>>> week's meeting.
>>>
>>
>> I've chosen to retain CTR policy because that is what we have been using
>> since 2003, and because I believe this lies at the heart of an editor's
>> privileges and responsibilities.
>>
>
> I'm not proposing a change to the policy, just the mechanism for executing
> it.
>
>
>>
>>>
>>> I suppose I'd just request that where possible you do wait for a
>>> consensus prior to merging, since that will reduce our incremental review
>>> time prior to publishing new WDs.
>>>
>>
>> Incremental review prior to publishing a new WD is not increased by this
>> process.
>>
>
> I wasn’t clear what I meant by "incremental": I meant the extra time
> needed post pull request merge in order to get to WD publication. When
> we're able to confirm consensus prior to the merge then zero incremental
> time is needed to publish a new WD – the Editor or Chair can just do it. If
> we need to go back and check we have consensus then some incremental review
> is introduced.
>

The echidna process requires a group decision [3]. So the Editor or Chair
can't simply pull the trigger. Again, by lazy consensus, if a team member
has not objected to a prior PR merge, then consensus is present.

[3]
https://www.youtube.com/watch?v=yI-7mQUTiXI&src_vid=0SRonXlRHXk&annotation_id=annotation_880483967&feature=iv


>
> It is still amortized as if RTC were used. The only difference is that the
>> review increments start at the time each PR is created, and may continue
>> after the PR merge, while in the RTC approach PR merge doesn't occur until
>> review is complete.
>>
>
>>
>>> If we can keep track of those PRs that you merge without consensus, that
>>> would be helpful.
>>>
>>
>> I have assume that "silence means agreement", i.e., "lazy consensus"
>> applies; so it will be the responsibility of a reviewer to speak up if
>> there is an issue with the results of a PR merge. They can do that
>> incrementally as PRs are proposed and merged.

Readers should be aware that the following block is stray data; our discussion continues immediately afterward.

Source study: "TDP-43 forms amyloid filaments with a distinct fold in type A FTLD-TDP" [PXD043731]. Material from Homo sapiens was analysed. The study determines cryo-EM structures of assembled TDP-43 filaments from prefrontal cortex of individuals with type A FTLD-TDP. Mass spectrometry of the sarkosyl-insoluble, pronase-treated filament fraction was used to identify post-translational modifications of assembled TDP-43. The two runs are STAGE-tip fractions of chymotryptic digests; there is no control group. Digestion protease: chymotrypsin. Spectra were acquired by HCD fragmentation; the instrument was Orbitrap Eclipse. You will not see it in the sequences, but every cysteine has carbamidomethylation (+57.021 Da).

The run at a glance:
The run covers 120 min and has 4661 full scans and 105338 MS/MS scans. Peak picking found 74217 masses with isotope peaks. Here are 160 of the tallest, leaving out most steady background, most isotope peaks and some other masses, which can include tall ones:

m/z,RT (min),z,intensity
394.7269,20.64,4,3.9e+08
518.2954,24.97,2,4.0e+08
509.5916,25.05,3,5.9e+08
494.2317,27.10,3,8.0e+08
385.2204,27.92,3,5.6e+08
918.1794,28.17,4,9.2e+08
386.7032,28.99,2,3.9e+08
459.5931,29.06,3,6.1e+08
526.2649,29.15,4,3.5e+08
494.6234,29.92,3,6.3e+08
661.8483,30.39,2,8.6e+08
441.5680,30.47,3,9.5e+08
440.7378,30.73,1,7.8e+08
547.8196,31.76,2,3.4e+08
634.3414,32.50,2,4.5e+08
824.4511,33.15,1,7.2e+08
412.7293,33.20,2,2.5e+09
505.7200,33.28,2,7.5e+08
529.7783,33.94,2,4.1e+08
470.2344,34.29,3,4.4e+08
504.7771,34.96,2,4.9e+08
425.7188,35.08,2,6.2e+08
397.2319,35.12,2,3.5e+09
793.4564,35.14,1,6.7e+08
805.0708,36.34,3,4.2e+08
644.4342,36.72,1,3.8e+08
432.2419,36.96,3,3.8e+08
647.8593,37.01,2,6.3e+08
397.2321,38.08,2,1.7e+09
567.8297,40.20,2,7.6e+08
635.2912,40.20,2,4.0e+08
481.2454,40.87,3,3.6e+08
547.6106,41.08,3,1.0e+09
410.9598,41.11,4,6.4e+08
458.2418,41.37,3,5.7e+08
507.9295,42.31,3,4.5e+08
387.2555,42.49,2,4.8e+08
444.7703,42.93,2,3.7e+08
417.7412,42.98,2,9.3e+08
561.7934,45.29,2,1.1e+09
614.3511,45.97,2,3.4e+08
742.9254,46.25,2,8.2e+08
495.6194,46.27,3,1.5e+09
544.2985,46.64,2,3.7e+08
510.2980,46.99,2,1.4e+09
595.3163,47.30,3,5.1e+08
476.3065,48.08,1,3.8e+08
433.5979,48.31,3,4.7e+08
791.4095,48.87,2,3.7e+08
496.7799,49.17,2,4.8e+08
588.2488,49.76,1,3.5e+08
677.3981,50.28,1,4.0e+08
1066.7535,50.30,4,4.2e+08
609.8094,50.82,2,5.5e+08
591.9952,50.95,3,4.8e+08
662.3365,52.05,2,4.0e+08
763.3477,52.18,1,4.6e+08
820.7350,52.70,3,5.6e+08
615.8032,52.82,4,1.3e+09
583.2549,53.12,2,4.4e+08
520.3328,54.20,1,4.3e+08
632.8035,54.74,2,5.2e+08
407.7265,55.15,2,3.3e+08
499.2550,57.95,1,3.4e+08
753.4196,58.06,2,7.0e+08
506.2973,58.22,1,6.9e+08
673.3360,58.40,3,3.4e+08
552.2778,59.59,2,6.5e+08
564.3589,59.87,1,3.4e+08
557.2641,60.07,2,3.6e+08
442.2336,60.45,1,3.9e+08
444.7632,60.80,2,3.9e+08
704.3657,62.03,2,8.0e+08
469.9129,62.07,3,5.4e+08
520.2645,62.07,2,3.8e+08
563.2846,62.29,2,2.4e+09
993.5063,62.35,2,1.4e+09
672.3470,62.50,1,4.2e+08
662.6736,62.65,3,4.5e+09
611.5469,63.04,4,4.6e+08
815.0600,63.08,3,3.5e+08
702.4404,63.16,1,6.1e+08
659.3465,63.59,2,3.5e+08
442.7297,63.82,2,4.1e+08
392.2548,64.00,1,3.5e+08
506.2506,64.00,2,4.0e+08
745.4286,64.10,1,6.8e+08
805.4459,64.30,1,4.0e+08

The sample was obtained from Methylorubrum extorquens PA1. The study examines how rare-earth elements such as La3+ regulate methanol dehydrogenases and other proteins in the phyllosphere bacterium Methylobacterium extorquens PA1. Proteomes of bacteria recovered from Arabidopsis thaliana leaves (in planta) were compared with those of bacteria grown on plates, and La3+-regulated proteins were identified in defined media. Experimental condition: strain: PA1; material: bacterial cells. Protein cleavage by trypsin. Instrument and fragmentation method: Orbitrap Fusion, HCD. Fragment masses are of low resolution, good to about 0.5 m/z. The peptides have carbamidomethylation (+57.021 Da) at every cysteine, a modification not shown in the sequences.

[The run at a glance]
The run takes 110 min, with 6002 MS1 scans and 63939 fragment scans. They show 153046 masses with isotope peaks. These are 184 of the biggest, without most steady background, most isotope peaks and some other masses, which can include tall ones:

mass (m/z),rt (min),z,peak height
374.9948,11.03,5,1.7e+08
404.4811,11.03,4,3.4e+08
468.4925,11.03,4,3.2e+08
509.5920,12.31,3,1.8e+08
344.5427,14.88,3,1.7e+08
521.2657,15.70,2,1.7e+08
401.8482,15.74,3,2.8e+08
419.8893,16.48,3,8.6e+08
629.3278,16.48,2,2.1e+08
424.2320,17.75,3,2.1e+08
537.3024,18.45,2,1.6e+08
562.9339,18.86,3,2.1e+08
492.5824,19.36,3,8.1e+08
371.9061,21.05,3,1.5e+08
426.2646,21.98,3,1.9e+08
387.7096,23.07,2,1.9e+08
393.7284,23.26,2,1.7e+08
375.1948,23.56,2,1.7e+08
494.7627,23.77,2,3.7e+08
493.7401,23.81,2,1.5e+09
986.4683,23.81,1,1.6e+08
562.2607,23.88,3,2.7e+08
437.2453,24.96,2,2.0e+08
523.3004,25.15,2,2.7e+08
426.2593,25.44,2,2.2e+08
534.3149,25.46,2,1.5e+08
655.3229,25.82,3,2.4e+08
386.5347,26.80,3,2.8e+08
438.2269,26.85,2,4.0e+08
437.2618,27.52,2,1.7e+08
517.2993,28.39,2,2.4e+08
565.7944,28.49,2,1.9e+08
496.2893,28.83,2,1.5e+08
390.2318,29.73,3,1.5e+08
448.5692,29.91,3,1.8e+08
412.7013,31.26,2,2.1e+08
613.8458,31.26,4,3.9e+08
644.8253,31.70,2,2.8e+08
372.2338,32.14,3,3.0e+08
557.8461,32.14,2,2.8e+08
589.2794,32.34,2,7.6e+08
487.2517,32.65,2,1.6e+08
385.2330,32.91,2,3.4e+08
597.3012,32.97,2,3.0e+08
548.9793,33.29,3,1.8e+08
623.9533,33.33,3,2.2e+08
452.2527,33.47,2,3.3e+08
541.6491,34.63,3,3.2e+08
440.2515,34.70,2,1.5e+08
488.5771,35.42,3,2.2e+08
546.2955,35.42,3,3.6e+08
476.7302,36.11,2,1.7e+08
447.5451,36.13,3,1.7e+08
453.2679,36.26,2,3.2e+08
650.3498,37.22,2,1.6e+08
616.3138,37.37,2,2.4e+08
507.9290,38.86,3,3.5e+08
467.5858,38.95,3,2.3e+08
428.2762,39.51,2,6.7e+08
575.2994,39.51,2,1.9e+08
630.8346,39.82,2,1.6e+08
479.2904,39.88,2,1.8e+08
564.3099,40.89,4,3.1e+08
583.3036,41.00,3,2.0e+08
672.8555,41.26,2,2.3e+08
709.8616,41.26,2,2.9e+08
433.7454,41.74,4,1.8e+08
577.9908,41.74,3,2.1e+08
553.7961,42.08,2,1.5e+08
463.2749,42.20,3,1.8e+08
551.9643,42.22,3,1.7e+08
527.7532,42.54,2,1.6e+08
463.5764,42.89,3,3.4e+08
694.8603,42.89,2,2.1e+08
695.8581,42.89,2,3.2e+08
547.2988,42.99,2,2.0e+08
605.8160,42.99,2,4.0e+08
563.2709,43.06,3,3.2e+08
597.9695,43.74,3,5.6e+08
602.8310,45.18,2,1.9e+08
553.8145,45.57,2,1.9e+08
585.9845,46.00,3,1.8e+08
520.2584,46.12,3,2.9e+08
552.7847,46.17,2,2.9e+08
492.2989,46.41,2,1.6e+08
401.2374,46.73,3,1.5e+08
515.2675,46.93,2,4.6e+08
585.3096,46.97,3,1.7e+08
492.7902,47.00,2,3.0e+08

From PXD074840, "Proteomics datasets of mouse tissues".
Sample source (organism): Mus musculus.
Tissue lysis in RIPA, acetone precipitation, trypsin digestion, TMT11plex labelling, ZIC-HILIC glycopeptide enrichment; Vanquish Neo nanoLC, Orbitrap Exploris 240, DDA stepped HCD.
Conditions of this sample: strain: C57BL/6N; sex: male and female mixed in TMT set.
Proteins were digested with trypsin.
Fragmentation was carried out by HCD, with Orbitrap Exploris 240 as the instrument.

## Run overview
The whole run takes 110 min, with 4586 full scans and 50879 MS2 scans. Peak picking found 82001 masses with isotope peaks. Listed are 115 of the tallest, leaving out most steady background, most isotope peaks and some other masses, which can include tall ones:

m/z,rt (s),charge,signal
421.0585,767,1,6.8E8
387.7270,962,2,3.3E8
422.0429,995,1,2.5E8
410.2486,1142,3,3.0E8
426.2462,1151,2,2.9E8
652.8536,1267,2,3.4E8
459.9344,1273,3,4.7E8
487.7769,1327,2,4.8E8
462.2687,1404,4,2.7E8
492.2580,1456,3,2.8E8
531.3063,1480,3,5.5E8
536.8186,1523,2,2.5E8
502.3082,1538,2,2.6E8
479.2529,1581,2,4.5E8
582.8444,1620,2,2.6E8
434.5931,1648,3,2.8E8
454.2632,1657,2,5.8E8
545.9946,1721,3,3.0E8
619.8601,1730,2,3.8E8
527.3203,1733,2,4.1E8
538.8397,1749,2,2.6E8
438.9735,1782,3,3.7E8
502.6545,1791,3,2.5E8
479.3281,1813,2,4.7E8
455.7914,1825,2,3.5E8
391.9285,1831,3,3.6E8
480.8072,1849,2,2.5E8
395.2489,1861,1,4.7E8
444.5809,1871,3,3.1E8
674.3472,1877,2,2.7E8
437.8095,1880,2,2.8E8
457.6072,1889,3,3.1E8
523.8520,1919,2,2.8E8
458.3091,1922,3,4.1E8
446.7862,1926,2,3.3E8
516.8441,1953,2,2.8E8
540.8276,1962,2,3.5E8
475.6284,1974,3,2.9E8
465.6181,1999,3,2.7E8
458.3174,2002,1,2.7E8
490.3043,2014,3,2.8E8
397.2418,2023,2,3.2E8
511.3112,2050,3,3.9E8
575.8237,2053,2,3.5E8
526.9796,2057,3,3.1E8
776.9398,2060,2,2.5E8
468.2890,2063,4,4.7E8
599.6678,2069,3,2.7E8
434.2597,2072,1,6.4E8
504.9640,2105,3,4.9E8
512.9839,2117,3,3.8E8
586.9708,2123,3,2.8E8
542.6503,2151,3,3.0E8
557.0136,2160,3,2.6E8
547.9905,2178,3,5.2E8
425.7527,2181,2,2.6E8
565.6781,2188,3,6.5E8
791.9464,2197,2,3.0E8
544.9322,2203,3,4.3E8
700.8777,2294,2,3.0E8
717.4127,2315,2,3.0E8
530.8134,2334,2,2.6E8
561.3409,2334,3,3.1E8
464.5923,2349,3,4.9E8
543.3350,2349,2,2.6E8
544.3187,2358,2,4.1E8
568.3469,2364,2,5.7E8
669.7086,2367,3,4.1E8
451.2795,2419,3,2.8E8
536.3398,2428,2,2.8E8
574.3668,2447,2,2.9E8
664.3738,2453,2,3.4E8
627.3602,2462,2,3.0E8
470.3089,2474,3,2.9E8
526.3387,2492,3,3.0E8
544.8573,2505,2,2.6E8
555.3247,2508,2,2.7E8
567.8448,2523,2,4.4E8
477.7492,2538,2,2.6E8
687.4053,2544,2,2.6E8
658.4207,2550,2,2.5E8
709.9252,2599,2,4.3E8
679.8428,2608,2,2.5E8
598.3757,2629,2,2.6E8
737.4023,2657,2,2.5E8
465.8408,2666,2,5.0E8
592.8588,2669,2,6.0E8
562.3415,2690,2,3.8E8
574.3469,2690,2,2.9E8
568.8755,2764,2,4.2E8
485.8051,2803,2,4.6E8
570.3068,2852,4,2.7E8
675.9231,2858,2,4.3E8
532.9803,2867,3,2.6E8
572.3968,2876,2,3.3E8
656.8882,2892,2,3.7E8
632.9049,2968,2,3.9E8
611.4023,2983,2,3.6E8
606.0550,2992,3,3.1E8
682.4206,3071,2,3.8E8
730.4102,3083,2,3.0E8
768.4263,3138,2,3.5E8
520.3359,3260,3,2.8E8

>>
>
> I'd be interested to know how group members feel about this. If there are
> no objections to this way of working then it can indeed work.
>

This is how all the work on TTML1 and TTML2 were done to date. I agree it
may not have been documented well, but it was certainly discussed and
agreed upon long ago. So this isn't nothing new.

What is new, is that the group membership has changed in recent years, and
we haven't managed to fully articulate the principles that we were
operating under, including that of lazy consensus.

I thought it appropriate now to document this fact to avoid confusion in
the future.


>
> The potential difficulty is that it makes it harder for keen but busy
> people to track which PRs they need to review, since some of them may
> already be closed.
>

They should have the initial PR creation email notification in their
mailbox. They can use that as an index of what to review.


>
>
>> Clearly, it would be a bad idea for the editor to preemptively merge a PR
>> he knows ahead of time will be controversial or produce an objection. It
>> will be his judgement about whether to merge and when that may occur (if at
>> all).
>>
>
> Good point.
>
>
>>
>>>
>>> Kind regards,
>>>
>>> Nigel
>>>
>>>
>>>
>>> From: Glenn Adams <glenn@skynav.com>
>>> Date: Sunday, 8 May 2016 22:56
>>> To: TTWG <public-tt@w3.org>
>>> Subject: TTML2 Editing Process
>>> Resent-From: <public-tt@w3.org>
>>> Resent-Date: Sunday, 8 May 2016 22:57
>>>
>>> I have documented the (new) TTML2 Editing Process [1]. This process
>>> adopts the standard github pull-request mechanism; therefore, it provides
>>> the advantages of fine-grained review of issue-based merges.
>>>
>>> The only variation to what has been followed with IMSC1 is that I have
>>> retained the commit-then-review (CTR) process that has been used for TTML1
>>> and TTML2 to date.
>>>
>>> [1] https://github.com/w3c/ttml2/blob/gh-pages/EDITING.md
>>>
>>>
>>>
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>>
>>
>
>
> ----------------------------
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Received on Tuesday, 10 May 2016 16:30:24 UTC